Concerns over whether the U.S. economy will be able to tamp down inflation without entering a recession are continuing to grow.
According to the latest Conference Board Measure of CEO Confidence survey released on Wednesday, an overwhelming majority (93%) of CEOs are preparing for a U.S. recession over the next 12 to 18 months. However, 81% of respondents expect it will be a brief and shallow recession with limited global spillover, the survey found.
The results are correlated with earnings from the last few weeks. Across the board, retail executives have noted softening demand in non-discretionary categories and have expressed concern about weak consumer demand. Walmart CFO John Rainey said last week that the company has “canceled billions in orders” to deal with inventory pileups that have amassed over the last few quarters. Target said it had reduced its “inventory exposure in discretionary categories” throughout Q2 by canceling more than $1.5 billion of orders in these categories and marking down products. Kohl’s, Foot Locker and more companies cited weak consumer demand as well. However, many expressed optimism in the return to normalcy through the course of the year.
Among other key data in the CEO Confidence survey, 77% of CEOs said current conditions were worse than six months ago, up from 61% in the second quarter. And 73% expect conditions to crumble over the next six months, up from 60% last quarter.
“CEO confidence plunged further in Q3, amid continued high inflation, rapidly tightening monetary policy, and ongoing geopolitical uncertainty,” Dana M. Peterson, chief economist of The Conference Board, said in a statement. “Yet, alongside this deepening concern over the direction of the economy, business leaders continue to report conditions and intentions at their own firms that paint a more nuanced picture.”
Peterson added that three-quarters of CEOs reported that demand has risen or held steady over the past 3 months, while a majority said they intend to continue expanding their workforce and increasing wages.
This data coincides with new numbers released today by the National Association of Business Economics (NABE). In the organization’s August 2022 Economic Policy Survey, the NABE reported that 73% of economists indicate they are “not very confident” or “not at all confident” that the Federal Reserve will be able to bring inflation down to its 2% goal within the next two years without triggering a recession.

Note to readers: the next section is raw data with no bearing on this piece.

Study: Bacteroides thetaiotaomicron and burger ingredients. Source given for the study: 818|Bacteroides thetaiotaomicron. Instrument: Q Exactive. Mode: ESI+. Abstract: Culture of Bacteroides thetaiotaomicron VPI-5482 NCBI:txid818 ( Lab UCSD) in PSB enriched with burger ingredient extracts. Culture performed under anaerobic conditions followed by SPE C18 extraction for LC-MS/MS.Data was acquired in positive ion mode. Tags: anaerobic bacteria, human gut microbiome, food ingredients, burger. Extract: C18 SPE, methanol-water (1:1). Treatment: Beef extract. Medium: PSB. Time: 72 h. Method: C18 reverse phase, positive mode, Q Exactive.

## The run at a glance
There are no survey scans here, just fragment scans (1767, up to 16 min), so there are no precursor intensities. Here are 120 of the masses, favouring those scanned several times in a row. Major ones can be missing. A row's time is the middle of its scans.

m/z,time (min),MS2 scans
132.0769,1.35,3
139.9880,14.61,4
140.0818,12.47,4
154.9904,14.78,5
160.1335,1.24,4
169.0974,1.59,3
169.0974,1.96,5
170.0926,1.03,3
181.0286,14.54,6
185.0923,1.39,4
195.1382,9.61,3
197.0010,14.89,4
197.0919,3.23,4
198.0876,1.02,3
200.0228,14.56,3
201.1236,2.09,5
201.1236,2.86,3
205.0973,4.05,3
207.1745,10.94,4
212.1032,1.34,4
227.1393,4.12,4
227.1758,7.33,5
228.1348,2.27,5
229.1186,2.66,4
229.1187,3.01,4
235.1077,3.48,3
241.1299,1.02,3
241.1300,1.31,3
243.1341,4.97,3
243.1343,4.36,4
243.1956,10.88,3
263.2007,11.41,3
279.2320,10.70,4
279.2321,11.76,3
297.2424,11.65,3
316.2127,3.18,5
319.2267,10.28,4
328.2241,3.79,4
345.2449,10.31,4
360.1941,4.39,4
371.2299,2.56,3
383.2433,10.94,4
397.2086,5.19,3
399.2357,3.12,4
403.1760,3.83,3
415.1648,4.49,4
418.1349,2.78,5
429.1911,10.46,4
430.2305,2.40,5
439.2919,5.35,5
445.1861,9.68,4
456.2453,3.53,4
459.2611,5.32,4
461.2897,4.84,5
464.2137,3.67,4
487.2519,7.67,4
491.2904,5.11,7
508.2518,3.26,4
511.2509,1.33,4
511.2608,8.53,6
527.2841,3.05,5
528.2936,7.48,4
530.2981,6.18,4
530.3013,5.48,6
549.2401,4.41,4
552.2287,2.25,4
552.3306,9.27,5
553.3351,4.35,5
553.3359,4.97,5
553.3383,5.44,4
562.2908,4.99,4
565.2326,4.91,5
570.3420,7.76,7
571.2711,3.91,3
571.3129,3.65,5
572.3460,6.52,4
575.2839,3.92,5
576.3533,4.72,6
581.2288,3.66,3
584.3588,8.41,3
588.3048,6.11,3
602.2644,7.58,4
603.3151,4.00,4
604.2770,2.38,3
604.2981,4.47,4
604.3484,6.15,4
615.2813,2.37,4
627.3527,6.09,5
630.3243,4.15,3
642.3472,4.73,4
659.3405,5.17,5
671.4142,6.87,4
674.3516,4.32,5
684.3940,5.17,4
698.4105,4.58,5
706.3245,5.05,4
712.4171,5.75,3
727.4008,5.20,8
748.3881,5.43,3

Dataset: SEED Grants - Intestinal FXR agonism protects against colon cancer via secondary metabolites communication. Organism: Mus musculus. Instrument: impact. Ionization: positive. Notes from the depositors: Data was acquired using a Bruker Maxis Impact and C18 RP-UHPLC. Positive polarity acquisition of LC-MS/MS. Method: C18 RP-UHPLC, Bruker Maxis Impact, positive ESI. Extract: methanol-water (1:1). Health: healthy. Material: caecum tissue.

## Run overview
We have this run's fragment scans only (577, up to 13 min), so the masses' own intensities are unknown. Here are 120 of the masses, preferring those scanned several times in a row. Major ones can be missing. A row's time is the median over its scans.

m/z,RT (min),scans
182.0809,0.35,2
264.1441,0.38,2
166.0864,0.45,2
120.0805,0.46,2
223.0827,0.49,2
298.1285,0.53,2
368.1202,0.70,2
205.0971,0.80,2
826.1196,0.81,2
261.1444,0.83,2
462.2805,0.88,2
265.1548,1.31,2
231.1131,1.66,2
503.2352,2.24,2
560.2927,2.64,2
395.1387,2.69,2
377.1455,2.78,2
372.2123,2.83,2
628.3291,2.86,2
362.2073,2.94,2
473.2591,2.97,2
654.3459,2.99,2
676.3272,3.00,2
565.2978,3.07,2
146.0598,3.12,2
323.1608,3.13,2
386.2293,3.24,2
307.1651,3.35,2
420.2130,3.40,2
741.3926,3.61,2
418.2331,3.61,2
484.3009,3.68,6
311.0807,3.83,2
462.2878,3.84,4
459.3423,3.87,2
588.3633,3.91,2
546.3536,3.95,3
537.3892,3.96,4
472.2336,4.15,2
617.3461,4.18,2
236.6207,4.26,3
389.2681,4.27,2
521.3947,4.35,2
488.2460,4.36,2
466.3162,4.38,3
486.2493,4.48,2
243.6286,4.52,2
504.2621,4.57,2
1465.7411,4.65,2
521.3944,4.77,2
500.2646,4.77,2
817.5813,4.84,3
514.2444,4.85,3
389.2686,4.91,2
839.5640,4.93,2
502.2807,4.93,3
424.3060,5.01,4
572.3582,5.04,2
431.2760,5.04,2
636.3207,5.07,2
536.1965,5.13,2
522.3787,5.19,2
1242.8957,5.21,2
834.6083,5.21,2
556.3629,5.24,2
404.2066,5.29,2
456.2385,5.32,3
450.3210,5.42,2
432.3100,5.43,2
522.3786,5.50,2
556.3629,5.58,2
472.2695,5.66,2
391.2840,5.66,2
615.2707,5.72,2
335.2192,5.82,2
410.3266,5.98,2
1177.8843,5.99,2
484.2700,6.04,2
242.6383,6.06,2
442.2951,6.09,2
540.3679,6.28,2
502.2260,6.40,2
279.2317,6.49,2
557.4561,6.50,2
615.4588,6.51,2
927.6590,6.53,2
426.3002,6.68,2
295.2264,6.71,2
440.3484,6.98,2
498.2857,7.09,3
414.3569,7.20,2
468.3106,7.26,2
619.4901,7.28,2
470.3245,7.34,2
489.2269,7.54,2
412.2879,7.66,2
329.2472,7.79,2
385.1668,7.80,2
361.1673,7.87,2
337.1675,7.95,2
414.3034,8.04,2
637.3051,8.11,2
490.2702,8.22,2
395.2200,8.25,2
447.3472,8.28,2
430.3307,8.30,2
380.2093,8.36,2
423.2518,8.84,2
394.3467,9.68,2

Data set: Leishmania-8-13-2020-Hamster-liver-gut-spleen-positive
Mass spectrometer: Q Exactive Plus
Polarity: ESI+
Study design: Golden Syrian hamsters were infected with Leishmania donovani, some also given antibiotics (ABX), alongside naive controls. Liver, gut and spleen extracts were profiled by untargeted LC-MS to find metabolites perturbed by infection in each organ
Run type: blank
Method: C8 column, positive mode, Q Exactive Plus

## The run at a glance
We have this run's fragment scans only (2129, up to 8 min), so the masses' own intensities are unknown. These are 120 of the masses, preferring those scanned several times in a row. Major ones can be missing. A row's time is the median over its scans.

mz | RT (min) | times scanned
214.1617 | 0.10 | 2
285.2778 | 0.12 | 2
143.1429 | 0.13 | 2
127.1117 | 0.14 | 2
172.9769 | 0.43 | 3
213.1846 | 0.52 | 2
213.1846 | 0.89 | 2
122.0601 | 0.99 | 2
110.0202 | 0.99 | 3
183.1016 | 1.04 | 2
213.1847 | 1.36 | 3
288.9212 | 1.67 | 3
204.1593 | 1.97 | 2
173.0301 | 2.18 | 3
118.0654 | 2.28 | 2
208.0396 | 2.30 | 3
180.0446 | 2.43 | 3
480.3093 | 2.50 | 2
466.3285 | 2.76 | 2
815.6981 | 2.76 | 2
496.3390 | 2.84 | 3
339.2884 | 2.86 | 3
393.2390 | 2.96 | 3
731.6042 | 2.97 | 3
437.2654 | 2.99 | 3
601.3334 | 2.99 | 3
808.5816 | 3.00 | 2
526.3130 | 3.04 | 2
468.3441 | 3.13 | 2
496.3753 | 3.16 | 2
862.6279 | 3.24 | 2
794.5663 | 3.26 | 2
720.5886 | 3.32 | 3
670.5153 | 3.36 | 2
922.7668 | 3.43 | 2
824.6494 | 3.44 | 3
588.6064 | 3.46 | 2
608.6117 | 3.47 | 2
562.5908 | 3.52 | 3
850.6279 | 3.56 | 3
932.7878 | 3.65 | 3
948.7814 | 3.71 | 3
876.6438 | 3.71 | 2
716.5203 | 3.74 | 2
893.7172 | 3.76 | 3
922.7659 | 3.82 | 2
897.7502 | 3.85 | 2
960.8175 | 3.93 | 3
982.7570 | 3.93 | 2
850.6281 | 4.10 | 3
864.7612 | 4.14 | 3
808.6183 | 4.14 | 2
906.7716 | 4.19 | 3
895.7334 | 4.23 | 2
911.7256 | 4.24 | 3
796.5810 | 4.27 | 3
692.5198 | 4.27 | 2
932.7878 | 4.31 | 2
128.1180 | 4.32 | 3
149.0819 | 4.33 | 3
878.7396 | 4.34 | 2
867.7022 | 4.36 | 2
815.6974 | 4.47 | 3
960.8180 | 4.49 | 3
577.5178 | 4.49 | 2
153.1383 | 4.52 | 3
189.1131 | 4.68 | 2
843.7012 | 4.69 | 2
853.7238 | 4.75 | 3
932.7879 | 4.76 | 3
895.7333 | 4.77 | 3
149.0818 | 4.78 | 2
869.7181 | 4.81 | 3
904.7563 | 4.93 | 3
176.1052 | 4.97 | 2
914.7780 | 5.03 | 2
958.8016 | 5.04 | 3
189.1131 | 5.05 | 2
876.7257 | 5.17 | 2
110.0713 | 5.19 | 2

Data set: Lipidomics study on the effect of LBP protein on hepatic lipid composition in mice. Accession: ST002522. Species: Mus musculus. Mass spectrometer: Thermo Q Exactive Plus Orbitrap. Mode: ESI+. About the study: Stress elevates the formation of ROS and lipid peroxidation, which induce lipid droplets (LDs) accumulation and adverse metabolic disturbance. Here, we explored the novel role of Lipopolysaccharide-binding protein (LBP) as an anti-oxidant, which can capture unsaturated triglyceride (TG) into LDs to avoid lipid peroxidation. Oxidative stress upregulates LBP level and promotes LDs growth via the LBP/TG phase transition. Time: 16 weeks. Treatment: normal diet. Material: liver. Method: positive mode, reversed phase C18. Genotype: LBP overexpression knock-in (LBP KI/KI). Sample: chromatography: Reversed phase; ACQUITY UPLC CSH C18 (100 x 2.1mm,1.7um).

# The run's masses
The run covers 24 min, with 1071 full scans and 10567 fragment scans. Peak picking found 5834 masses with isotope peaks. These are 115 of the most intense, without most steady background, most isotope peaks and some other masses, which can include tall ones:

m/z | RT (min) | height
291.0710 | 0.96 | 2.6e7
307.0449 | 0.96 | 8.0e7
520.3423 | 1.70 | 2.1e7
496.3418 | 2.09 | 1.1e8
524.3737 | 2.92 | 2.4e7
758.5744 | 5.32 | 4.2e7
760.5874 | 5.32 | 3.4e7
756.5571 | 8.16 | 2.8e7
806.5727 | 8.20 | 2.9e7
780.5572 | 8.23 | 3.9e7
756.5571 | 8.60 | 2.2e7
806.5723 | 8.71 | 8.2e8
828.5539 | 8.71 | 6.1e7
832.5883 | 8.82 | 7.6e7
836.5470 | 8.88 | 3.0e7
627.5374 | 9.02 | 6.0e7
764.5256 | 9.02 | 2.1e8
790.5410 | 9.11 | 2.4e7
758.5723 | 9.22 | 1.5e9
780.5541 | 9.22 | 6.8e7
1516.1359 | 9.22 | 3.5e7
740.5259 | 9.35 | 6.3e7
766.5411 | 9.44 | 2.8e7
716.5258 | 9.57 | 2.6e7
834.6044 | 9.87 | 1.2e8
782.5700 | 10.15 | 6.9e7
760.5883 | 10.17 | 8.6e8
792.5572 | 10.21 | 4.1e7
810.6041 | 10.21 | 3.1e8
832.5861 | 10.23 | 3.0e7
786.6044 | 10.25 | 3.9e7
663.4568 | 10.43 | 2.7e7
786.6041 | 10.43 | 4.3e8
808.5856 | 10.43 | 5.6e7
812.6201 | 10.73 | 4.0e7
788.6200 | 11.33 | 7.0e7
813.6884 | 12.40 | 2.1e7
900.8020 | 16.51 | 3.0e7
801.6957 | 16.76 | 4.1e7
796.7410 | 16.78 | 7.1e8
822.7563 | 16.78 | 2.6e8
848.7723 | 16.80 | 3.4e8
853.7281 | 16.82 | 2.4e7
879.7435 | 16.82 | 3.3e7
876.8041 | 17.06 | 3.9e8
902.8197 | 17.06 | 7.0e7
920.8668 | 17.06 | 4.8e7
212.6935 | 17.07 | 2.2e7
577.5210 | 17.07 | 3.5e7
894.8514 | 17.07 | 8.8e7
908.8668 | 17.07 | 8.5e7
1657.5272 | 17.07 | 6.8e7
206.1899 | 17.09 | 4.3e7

In fact, despite the Fed’s intervening rate hikes, only 27% of economists feel “confident,” “somewhat confident” or “very confident” that inflation could be tapped down without sparking a recession, also known as a “soft landing.”
There is a wide range of opinion among the NABE panelists as to when the next U.S. recession—as determined by the National Bureau of Economic Research (NBER)—will begin. Roughly one-fifth (19%) of panelists believes the U.S. is already in a recession, while one-quarter places the likely start date in the third quarter of 2022 (9%) or Q4 (16%), the survey found. More than one-quarter (28%) anticipate the start date to be in the first half of 2023, but 20% of panelists do not expect a recession to begin before the second half of next year.
“Survey results reflect many split opinions among the panelists,” NABE president David Altig said in a statement on Monday. “This by itself suggests there is less clarity than usual about the outlook.”
This comes week after the U.S. economy retracted for the second quarter in a row, sparking concerns that the country is headed into a recession. After hitting a 40-year high inflation rate earlier this year, the Bureau of Economic Analysis reported in July that real gross domestic product (GDP) decreased at an annual rate of 0.9% in the second quarter of 2022. This follows the 1.6% real GDP decrease in the first quarter.
This is concerning to many as two consecutive quarters of economic retraction is widely accepted as the normal indicator of a recession in the financial community. Despite this milestone, the Federal Reserve and the Biden administration were quick to state that the U.S. is indeed not in a recession at the time.
The Federal Reserve in July raised interest rates by 0.75%, repeating the same hike seen in June. “The committee decided to raise the target range for the federal funds rate to 2-1/4 to 2-1/2% and anticipates that ongoing increases in the target range will be appropriate,” the Fed said in a statement at the time.
Meanwhile, the Inflation Reduction Act, which was being debated in the Senate as the NABE survey was taken, received broad support from economists.
The bill, which was signed into law by President Joe Biden last week, saw a majority of economists (76%) support the $300 billion deficit reduction goal, according to the NABE. There was also notable support the 15% minimum corporate tax, with 69% of panelists in favor of the action, as well as the expanded Affordable Care Act subsidies and drug-pricing reform provisions, with 68% of panelists in favor.